Brunetti, Oronzo / Luchini, Claudio / Argentiero, Antonella / Tommasi, Stefania / Mangia, Anita / Aprile, Giuseppe / Marchetti, Paolo / Vasile, Enrico / Casadei Gardini, Andrea / Scartozzi, Mario / Barni, Sandro / Delfanti, Sara / De Vita, Fernando / Di Costanzo, Francesco / Milella, Michele / Cella, Chiara Alessandra / Berardi, Rossana / Cataldo, Ivana / Santini, Daniele / Doglioni, Claudio / Maiello, Evaristo / Lawlor, Rita T / Mazzaferro, Vincenzo / Lonardi, Sara / Giuliante, Felice / Brandi, Giovanni / Scarpa, Aldo / Cascinu, Stefano / Silvestris, Nicola. ·1 Medical Oncology Unit, IRCCS Cancer Institute "Giovanni Paolo II" of Bari, Bari, Italy. · 2 Department of Diagnostics and Public Health, Section of Pathology, University of Verona, Verona, Italy. · 3 Molecular Diagnostics and Pharmacogenetics Unit, IRCCS Istituto Tumori "Giovanni Paolo II", Bari, Italy. · 4 Functional Biomorphology Laboratory, IRCCS-Istituto Tumori, Bari, Italy. · 5 Medical Oncology Unit, Hospital of Vicenza, Vicenza, Italy. · 6 Medical Oncology Unit, Sant'Andrea Hospital, University of Rome La Sapienza, Rome, Italy. · 7 Medical Oncology Unit, University Hospital of Pisa, Pisa, Italy. · 8 Medical Oncology Unit, Scientific Institute of Romagna for the Study and Treatment of Cancer (IRST), Meldola, Italy. · 9 Medical Oncology Unit, University of Cagliari, Cagliari, Italy. · 10 Medical Oncology Unit, ASST Bergamo Ovest, Treviglio, Italy. · 11 Medical Oncology Unit, IRCCS Foundation Polyclinic San Matteo, Pavia, Italy. · 12 Medical Oncology Unit, II University of Naples, Naples, Italy. · 13 Medical Oncology Unit, Careggi University Hospital, Florence, Italy. · 14 Medical Oncology Unit, "Regina Elena" National Cancer Institute, Rome, Italy. · 15 Gastrointestinal Medical Oncology and Neuroendocrine Tumors, European Institute of Oncology (IEO), Milan, Italy. · 16 Medical Oncology Unit, Polytechnic University of the Marche, "Ospedali Riuniti Ancona," Ancona, Italy. · 17 Department of Pathology and Diagnostics, University of Verona Hospital Trust, Policlinico GB Rossi, Verona, Italy. · 18 Medical Oncology Unit, University Campus Biomedico, Rome, Italy. · 19 Department of Medical Oncology, IRCCS San Raffaele Scientific Institute, Milan, Italy. · 20 Medical Oncology Unit, IRCCS "Casa Sollievo della Sofferenza" Foundation, San Giovanni Rotondo, Italy. · 21 Arc-Net Centre for Applied Research on Cancer, University and Hospital Trust of Verona, Verona, Italy. · 22 Hepato-Biliary-Pancreatic Surgery, University of Milan, Istituto Nazionale Tumori, Fondazione IRCCS, Milan, Italy. · 23 Medical Oncology Unit, IRCCS Veneto Institute of Oncology (IOV), Padua, Italy. · 24 Hepatobiliary Surgery Unit, IRCCS A. Gemelli Polyclinic Foundation, Catholic University of the Sacred Heart, Rome, Italy. · 25 Oncology Unit, Department of Experimental, Diagnostic and Specialty Medicine, Sant'Orsola-Malpighi Hospital, University of Bologna, Bologna, Italy. · 26 Medical Oncology Unit, Modena Cancer Center, University Hospital of Modena, Modena, Italy. · 27 Scientific Direction, IRCCS Cancer Institute "Giovanni Paolo II" of Bari, Bari, Italy. ·Tumori · Pubmed #30967031.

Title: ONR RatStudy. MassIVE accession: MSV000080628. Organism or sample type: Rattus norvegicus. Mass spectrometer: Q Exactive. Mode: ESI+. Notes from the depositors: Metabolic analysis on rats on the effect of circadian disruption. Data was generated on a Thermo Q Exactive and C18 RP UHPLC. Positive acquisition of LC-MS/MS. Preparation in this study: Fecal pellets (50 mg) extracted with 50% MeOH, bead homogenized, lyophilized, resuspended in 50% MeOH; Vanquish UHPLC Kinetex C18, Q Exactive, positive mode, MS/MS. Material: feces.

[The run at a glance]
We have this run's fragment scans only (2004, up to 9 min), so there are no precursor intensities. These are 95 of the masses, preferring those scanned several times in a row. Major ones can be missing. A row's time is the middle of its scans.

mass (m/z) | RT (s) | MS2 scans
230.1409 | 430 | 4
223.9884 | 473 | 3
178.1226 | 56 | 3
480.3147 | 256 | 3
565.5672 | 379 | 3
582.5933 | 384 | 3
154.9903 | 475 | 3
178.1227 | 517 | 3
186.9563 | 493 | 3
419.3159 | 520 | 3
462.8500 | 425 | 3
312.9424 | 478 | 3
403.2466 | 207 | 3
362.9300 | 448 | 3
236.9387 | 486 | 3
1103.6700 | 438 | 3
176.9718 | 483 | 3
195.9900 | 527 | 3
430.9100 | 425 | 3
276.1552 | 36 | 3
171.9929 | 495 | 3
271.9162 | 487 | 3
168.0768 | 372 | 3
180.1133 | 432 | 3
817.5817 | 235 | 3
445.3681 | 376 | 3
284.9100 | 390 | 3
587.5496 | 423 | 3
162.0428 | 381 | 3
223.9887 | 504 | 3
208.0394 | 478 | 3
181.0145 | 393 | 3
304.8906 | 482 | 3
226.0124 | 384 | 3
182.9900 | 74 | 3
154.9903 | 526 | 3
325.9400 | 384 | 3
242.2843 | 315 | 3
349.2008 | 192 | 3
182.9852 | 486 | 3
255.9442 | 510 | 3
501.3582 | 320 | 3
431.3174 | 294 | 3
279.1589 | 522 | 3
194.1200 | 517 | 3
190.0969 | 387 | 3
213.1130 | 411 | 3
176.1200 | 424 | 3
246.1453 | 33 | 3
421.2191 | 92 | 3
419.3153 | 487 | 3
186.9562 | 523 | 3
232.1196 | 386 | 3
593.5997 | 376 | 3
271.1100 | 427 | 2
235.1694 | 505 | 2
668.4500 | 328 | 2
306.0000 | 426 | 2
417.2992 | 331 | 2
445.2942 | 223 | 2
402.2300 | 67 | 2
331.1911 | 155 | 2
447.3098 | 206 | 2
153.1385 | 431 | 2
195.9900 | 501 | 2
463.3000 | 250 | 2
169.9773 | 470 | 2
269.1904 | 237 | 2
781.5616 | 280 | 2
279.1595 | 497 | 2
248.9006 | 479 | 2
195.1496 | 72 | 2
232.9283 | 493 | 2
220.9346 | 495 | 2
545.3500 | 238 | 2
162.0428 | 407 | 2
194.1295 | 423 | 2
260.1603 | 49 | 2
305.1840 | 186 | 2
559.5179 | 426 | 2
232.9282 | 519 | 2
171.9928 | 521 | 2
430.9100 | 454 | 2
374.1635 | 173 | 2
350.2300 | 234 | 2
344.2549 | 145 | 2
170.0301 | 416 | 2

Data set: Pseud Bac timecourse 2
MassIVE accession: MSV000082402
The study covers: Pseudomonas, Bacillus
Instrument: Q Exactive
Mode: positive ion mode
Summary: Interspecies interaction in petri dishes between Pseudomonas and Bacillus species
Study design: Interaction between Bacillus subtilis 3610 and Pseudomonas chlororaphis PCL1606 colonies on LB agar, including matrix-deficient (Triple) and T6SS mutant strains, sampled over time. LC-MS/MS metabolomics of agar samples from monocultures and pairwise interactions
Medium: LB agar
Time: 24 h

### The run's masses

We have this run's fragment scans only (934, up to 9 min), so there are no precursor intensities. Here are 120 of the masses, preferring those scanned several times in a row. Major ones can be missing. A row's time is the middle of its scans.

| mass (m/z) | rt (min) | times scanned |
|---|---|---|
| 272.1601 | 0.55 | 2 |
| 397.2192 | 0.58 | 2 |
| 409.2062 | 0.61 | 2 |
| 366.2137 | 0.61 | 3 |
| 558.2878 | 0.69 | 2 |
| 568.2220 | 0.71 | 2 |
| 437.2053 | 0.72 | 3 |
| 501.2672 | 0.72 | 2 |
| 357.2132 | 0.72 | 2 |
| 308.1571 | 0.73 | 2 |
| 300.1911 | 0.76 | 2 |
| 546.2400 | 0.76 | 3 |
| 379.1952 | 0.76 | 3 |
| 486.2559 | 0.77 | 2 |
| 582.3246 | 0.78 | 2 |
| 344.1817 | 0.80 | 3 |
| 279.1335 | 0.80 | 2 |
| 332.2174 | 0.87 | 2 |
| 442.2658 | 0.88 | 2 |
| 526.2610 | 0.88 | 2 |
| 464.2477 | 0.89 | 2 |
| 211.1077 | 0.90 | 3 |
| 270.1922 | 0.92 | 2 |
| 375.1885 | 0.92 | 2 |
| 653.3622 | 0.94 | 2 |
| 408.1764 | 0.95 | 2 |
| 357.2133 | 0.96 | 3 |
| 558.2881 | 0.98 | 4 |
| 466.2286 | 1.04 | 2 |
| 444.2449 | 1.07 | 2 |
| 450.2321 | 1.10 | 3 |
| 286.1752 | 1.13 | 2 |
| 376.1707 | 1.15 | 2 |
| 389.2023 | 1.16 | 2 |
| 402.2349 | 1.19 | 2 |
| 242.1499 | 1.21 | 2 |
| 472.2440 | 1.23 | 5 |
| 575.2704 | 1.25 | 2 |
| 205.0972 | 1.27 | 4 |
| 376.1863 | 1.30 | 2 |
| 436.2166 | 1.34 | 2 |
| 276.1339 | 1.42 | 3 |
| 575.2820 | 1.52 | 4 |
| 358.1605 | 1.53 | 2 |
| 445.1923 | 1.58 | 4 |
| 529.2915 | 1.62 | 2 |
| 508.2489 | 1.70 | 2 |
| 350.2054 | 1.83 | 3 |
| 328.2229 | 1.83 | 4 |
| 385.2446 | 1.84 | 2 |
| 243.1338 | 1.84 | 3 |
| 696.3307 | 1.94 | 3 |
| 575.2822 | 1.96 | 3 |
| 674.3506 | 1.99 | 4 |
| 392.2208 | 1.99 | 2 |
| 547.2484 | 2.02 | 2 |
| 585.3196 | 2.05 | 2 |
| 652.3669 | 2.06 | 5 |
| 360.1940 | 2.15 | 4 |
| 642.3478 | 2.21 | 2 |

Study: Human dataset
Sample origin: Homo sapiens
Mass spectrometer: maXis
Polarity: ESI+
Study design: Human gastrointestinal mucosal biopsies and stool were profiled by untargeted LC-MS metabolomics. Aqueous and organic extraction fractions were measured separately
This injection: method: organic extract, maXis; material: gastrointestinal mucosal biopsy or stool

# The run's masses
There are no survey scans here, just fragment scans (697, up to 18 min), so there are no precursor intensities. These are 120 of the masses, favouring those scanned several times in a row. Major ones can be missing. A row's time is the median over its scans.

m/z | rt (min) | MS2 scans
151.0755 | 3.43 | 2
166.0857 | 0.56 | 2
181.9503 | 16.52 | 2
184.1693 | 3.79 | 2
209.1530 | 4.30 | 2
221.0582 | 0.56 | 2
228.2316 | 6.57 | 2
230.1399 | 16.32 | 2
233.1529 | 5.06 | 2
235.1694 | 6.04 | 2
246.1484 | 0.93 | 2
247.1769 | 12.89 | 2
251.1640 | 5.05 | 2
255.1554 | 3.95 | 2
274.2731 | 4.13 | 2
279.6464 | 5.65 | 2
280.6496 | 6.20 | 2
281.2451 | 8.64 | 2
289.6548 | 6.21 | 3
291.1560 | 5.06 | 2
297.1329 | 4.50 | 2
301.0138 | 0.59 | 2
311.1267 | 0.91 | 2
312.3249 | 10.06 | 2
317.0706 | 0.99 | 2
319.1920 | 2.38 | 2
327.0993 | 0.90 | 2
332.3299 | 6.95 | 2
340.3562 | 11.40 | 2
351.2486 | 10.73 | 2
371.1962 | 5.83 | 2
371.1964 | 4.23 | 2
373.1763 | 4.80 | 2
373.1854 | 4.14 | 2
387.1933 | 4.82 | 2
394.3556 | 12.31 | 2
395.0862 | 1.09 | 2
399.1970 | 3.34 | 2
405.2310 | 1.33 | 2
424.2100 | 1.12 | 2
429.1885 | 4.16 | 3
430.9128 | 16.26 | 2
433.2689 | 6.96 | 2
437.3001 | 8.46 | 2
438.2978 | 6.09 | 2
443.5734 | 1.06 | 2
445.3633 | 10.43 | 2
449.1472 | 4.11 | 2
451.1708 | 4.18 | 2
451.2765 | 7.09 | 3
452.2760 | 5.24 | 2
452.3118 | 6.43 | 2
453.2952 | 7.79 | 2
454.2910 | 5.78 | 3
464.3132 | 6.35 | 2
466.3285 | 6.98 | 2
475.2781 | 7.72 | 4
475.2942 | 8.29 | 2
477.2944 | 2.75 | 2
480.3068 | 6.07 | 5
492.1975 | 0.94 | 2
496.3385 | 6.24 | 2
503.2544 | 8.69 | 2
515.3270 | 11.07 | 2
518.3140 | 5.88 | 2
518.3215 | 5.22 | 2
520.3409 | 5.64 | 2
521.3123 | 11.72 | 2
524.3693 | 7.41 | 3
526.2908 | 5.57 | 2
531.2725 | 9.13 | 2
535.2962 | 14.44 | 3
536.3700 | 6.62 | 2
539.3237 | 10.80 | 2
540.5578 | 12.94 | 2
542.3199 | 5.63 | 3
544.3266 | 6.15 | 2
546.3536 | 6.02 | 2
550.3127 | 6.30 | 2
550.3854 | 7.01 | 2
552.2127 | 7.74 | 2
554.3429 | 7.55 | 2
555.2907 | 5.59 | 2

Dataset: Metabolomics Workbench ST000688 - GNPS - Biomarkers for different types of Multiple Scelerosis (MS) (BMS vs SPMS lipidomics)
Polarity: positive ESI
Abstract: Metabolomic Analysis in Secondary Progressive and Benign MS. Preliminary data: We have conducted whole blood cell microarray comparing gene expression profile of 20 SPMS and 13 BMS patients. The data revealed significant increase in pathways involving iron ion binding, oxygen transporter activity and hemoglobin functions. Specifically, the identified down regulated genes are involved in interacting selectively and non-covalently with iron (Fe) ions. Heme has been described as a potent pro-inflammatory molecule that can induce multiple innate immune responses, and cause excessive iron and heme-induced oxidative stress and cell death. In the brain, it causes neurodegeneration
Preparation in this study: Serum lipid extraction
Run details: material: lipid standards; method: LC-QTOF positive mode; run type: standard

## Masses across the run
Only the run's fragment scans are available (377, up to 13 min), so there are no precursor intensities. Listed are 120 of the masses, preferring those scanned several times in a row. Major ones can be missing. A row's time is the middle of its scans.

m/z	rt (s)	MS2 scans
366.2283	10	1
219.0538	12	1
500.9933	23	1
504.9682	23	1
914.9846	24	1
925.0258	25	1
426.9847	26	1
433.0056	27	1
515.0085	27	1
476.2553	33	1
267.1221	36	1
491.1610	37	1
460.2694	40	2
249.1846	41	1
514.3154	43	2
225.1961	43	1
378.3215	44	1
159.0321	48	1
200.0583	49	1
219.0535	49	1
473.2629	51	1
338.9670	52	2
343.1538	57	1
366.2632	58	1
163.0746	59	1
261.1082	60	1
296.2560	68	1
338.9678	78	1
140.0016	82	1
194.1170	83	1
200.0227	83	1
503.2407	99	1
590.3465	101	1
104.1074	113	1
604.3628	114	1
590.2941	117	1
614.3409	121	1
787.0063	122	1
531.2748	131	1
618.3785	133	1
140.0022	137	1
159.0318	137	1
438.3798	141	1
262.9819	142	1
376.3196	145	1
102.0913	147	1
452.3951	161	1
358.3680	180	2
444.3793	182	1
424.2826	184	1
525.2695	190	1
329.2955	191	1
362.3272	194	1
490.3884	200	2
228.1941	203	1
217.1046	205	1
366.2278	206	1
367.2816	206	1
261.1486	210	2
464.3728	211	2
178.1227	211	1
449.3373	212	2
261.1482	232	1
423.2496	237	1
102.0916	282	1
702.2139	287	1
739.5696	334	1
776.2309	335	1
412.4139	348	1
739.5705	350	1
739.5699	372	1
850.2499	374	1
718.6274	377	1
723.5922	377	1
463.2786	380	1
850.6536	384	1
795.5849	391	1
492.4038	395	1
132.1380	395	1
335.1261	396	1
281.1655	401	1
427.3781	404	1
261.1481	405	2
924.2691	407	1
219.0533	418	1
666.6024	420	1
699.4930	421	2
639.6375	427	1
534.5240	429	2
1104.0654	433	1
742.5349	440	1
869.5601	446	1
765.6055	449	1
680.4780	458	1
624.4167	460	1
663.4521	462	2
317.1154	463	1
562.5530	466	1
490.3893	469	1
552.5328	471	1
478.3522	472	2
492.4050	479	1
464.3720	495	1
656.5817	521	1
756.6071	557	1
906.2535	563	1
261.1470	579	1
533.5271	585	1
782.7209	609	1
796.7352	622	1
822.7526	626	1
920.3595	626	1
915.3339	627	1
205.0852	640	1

ABSTRACT: INTRODUCTION: Exocrine pancreatic cancers include common type pancreatic ductal adenocarcinoma and cystic neoplasms, which account for 85% and 10% of cases, respectively. The remaining 5% are rare histotypes, comprising adenosquamous carcinoma, acinar cell carcinoma, signet ring cell carcinoma, medullary carcinoma, pancreatoblastoma, hepatoid carcinoma, undifferentiated carcinoma and its variant with osteoclast-like giant cells, solid pseudopapillary carcinoma, and carcinosarcoma. Due to their low incidence, little knowledge is available on their clinical and molecular features as well as on treatment choices. The national initiative presented here aims at the molecular characterization of series of rare histotypes for which therapeutic and follow-up data are available. METHODS: A nationwide Italian Rare Pancreatic Cancer (IRaPaCa) task force whose first initiative is a multicentric retrospective study involving 21 Italian cancer centers to retrieve histologic material and clinical and treatment data of at least 100 patients with rare exocrine pancreatic cancers has been created. After histologic revision by a panel of expert pathologists, DNA and RNA from paraffin tissues will be investigated by next-generation sequencing using molecular pathway-oriented and immune-oriented mutational and expression profiling panels constructed availing of the information from the International Cancer Genome Consortium. Bioinformatic analysis of data will drive validation studies by immunohistochemistry and in situ hybridization, as well as nanostring assays. CONCLUSIONS: We expect to gather novel data on rare pancreatic cancer types that will be useful to inform the design of therapeutic choices.

10 Article Perineural Invasion is a Strong Prognostic Moderator in Ampulla of Vater Carcinoma: A Meta-analysis. 2019

Luchini, Claudio / Veronese, Nicola / Nottegar, Alessia / Riva, Giulio / Pilati, Camilla / Mafficini, Andrea / Stubbs, Brendon / Simbolo, Michele / Mombello, Aldo / Corbo, Vincenzo / Cheng, Liang / Yachida, Shinichi / Wood, Laura D / Lawlor, Rita T / Salvia, Roberto / Scarpa, Aldo. ·National Institute of Gastroenterology-Research Hospital, IRCCS "S. de Bellis," Castellana Grotte, Bari. · Department of Surgery, Section of Pathology, San Bortolo Hospital, Vicenza, Italy. · Personalized Medicine, Pharmacogenomics, Therapeutic Optimization, Paris-Descartes University, Paris, France. · ARC-Net Research Center, University of Verona, Verona, Italy. · Health Service and Population Research Department, King's College London, London, United Kingdom. · Department of Pathology and Laboratory Medicine, Indiana University School of Medicine, Indianapolis, IN. · Division of Cancer Genomics, National Cancer Center Research Institute, Tokyo, Japan. · Department of General and Pancreatic Surgery, The Pancreas Institute, University and Hospital Trust of Verona, Verona, Italy. ·Pancreas · Pubmed #30451797.